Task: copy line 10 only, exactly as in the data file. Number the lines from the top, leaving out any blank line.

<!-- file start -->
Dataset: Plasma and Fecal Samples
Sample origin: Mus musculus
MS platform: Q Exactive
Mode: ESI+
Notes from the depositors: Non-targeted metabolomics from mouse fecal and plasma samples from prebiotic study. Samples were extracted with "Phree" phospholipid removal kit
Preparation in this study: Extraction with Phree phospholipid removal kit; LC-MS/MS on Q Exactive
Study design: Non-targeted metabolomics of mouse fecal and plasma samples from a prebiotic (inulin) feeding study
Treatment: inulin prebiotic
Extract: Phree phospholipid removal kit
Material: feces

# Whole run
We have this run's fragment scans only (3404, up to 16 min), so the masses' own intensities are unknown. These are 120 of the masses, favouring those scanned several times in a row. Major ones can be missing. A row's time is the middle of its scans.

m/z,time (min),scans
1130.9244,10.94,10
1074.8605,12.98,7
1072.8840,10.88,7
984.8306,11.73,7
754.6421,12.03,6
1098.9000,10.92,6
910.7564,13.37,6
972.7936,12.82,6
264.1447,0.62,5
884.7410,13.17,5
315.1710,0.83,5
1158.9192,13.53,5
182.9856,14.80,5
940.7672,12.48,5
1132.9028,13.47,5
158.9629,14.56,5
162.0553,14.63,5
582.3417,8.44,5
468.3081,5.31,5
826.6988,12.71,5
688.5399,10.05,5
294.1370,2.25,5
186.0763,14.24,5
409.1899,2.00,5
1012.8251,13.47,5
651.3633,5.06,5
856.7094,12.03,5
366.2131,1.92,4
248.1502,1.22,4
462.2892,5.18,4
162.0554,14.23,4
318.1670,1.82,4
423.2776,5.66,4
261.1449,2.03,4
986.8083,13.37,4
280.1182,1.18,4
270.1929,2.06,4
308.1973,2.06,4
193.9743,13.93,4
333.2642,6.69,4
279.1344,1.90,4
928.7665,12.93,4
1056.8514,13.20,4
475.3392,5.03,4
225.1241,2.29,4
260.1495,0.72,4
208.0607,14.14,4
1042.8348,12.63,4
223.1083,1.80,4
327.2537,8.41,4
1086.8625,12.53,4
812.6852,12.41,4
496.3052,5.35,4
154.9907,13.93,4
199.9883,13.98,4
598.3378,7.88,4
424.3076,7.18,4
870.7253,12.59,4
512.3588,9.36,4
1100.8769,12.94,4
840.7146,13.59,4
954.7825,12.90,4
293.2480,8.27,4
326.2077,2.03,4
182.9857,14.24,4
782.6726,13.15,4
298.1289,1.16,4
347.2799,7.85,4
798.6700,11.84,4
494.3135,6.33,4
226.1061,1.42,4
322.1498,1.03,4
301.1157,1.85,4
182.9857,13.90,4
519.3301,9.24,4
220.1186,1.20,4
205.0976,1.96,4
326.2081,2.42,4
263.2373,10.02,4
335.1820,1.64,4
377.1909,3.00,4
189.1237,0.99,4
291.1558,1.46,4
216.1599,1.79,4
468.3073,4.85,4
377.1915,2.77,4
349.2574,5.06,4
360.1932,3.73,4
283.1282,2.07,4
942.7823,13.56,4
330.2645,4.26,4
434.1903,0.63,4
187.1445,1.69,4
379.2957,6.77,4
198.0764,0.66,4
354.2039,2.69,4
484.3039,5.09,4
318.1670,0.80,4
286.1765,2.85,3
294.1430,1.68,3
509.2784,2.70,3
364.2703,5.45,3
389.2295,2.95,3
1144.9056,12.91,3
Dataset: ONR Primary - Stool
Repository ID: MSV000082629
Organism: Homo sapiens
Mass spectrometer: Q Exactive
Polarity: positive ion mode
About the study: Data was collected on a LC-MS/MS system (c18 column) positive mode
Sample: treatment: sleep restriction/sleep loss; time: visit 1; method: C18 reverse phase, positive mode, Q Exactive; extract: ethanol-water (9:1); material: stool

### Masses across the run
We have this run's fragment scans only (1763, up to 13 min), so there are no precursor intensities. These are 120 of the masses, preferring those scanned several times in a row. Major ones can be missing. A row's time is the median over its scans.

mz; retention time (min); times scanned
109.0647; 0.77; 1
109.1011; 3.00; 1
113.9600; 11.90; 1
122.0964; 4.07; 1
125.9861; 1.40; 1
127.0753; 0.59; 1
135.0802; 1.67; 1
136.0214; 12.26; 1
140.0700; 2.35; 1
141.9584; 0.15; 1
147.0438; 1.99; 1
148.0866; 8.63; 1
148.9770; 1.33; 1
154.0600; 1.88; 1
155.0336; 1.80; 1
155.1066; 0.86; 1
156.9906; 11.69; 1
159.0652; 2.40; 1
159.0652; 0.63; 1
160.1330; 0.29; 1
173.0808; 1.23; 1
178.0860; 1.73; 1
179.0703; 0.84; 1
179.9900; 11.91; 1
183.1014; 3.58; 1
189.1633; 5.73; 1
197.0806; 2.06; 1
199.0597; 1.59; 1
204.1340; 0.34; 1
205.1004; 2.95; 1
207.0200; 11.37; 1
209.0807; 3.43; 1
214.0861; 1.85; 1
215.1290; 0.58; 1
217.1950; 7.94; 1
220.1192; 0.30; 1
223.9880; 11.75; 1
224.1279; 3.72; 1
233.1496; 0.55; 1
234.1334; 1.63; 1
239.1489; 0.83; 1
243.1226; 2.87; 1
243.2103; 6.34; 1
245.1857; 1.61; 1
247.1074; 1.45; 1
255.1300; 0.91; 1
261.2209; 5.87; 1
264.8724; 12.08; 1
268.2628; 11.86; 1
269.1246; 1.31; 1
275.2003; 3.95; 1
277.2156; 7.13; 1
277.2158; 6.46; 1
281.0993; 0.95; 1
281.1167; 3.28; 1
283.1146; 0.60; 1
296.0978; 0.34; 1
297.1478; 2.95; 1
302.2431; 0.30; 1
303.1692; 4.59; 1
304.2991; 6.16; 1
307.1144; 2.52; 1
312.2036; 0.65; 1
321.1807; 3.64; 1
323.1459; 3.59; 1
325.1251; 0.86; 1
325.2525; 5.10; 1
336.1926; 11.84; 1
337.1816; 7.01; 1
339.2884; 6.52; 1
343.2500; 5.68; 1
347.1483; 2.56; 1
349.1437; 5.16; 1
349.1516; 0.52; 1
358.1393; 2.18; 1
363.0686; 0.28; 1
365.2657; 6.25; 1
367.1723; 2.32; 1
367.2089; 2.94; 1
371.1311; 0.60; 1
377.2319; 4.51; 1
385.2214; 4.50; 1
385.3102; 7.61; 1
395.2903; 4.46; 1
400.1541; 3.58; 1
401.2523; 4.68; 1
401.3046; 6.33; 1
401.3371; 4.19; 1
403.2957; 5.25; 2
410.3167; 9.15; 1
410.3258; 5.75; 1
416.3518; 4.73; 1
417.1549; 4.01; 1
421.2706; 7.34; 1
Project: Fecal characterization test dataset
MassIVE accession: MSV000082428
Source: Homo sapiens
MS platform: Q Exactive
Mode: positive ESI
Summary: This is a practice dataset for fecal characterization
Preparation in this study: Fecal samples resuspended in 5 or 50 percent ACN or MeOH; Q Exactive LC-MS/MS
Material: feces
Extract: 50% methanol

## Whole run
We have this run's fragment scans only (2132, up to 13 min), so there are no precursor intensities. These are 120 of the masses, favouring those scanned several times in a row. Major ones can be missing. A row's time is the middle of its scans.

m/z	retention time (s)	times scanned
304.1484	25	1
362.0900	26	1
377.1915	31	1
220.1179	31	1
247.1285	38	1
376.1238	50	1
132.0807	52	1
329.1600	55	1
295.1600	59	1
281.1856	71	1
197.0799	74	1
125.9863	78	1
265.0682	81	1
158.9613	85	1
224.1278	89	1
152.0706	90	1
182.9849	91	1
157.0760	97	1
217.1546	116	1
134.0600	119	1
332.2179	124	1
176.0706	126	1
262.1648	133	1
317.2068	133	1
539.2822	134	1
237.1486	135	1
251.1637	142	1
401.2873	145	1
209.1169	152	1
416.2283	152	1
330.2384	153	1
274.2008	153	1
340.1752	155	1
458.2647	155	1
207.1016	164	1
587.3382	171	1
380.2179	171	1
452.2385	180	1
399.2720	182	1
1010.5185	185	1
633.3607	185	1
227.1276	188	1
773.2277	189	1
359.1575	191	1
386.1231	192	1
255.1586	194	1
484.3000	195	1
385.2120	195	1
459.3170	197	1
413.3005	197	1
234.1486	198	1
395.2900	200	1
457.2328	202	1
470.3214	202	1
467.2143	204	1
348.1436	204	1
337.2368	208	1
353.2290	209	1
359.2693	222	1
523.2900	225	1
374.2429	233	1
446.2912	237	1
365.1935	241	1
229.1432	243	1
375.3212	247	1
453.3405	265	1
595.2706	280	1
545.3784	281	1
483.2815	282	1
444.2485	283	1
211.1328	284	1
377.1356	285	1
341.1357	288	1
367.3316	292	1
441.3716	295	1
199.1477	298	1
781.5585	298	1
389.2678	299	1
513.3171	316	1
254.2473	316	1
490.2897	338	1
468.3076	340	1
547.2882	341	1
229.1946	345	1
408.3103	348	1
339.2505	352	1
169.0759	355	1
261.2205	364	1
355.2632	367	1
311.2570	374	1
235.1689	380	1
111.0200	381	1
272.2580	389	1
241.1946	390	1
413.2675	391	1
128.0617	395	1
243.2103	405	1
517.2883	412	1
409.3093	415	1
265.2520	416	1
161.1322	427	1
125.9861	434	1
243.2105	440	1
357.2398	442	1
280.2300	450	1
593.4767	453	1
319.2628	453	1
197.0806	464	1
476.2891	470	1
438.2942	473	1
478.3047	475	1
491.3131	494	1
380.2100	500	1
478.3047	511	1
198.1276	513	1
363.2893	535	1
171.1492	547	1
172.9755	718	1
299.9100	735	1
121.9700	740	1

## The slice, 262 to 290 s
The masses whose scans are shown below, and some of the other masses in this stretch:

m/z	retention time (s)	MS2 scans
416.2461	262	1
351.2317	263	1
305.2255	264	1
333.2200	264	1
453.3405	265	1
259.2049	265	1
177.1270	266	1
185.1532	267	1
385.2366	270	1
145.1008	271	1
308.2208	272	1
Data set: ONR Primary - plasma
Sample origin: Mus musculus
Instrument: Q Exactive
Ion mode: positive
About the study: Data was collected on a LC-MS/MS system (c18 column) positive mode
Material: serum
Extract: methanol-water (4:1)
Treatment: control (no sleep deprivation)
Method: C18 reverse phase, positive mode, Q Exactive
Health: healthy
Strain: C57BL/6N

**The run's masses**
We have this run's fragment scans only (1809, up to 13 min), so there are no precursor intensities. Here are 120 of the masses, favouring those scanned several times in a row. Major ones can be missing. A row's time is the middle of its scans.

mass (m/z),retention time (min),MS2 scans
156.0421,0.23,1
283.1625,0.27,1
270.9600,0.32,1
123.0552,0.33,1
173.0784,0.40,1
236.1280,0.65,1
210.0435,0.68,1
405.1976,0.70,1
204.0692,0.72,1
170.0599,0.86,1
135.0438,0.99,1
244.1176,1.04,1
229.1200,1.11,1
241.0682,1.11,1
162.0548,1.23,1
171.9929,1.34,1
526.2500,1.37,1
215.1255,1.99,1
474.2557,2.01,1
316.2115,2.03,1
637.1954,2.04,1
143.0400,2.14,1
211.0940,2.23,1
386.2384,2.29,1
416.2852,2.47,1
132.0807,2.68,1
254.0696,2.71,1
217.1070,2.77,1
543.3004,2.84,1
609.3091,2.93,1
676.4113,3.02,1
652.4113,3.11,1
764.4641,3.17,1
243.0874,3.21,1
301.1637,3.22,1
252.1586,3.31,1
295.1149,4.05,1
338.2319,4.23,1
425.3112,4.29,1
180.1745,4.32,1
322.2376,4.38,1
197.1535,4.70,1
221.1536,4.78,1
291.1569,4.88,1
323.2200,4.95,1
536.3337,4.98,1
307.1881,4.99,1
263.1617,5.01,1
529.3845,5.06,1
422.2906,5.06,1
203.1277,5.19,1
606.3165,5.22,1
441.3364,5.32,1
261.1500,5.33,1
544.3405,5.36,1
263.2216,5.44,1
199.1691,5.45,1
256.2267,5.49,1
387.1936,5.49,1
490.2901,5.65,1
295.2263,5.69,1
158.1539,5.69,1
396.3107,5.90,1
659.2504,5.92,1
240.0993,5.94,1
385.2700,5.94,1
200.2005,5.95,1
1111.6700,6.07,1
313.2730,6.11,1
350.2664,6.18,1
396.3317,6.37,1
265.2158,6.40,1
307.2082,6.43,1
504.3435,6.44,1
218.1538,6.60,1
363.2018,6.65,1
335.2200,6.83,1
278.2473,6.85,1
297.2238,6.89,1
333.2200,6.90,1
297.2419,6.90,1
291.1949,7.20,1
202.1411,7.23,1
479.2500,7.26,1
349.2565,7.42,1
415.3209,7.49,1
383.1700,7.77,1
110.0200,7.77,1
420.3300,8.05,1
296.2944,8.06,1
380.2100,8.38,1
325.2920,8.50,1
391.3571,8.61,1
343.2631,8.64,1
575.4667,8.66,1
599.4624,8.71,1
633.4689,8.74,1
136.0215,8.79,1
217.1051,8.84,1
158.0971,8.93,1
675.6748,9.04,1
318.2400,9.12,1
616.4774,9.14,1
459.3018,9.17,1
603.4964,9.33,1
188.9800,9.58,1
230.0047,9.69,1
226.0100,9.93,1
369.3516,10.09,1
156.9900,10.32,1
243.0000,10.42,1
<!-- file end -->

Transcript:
Material: feces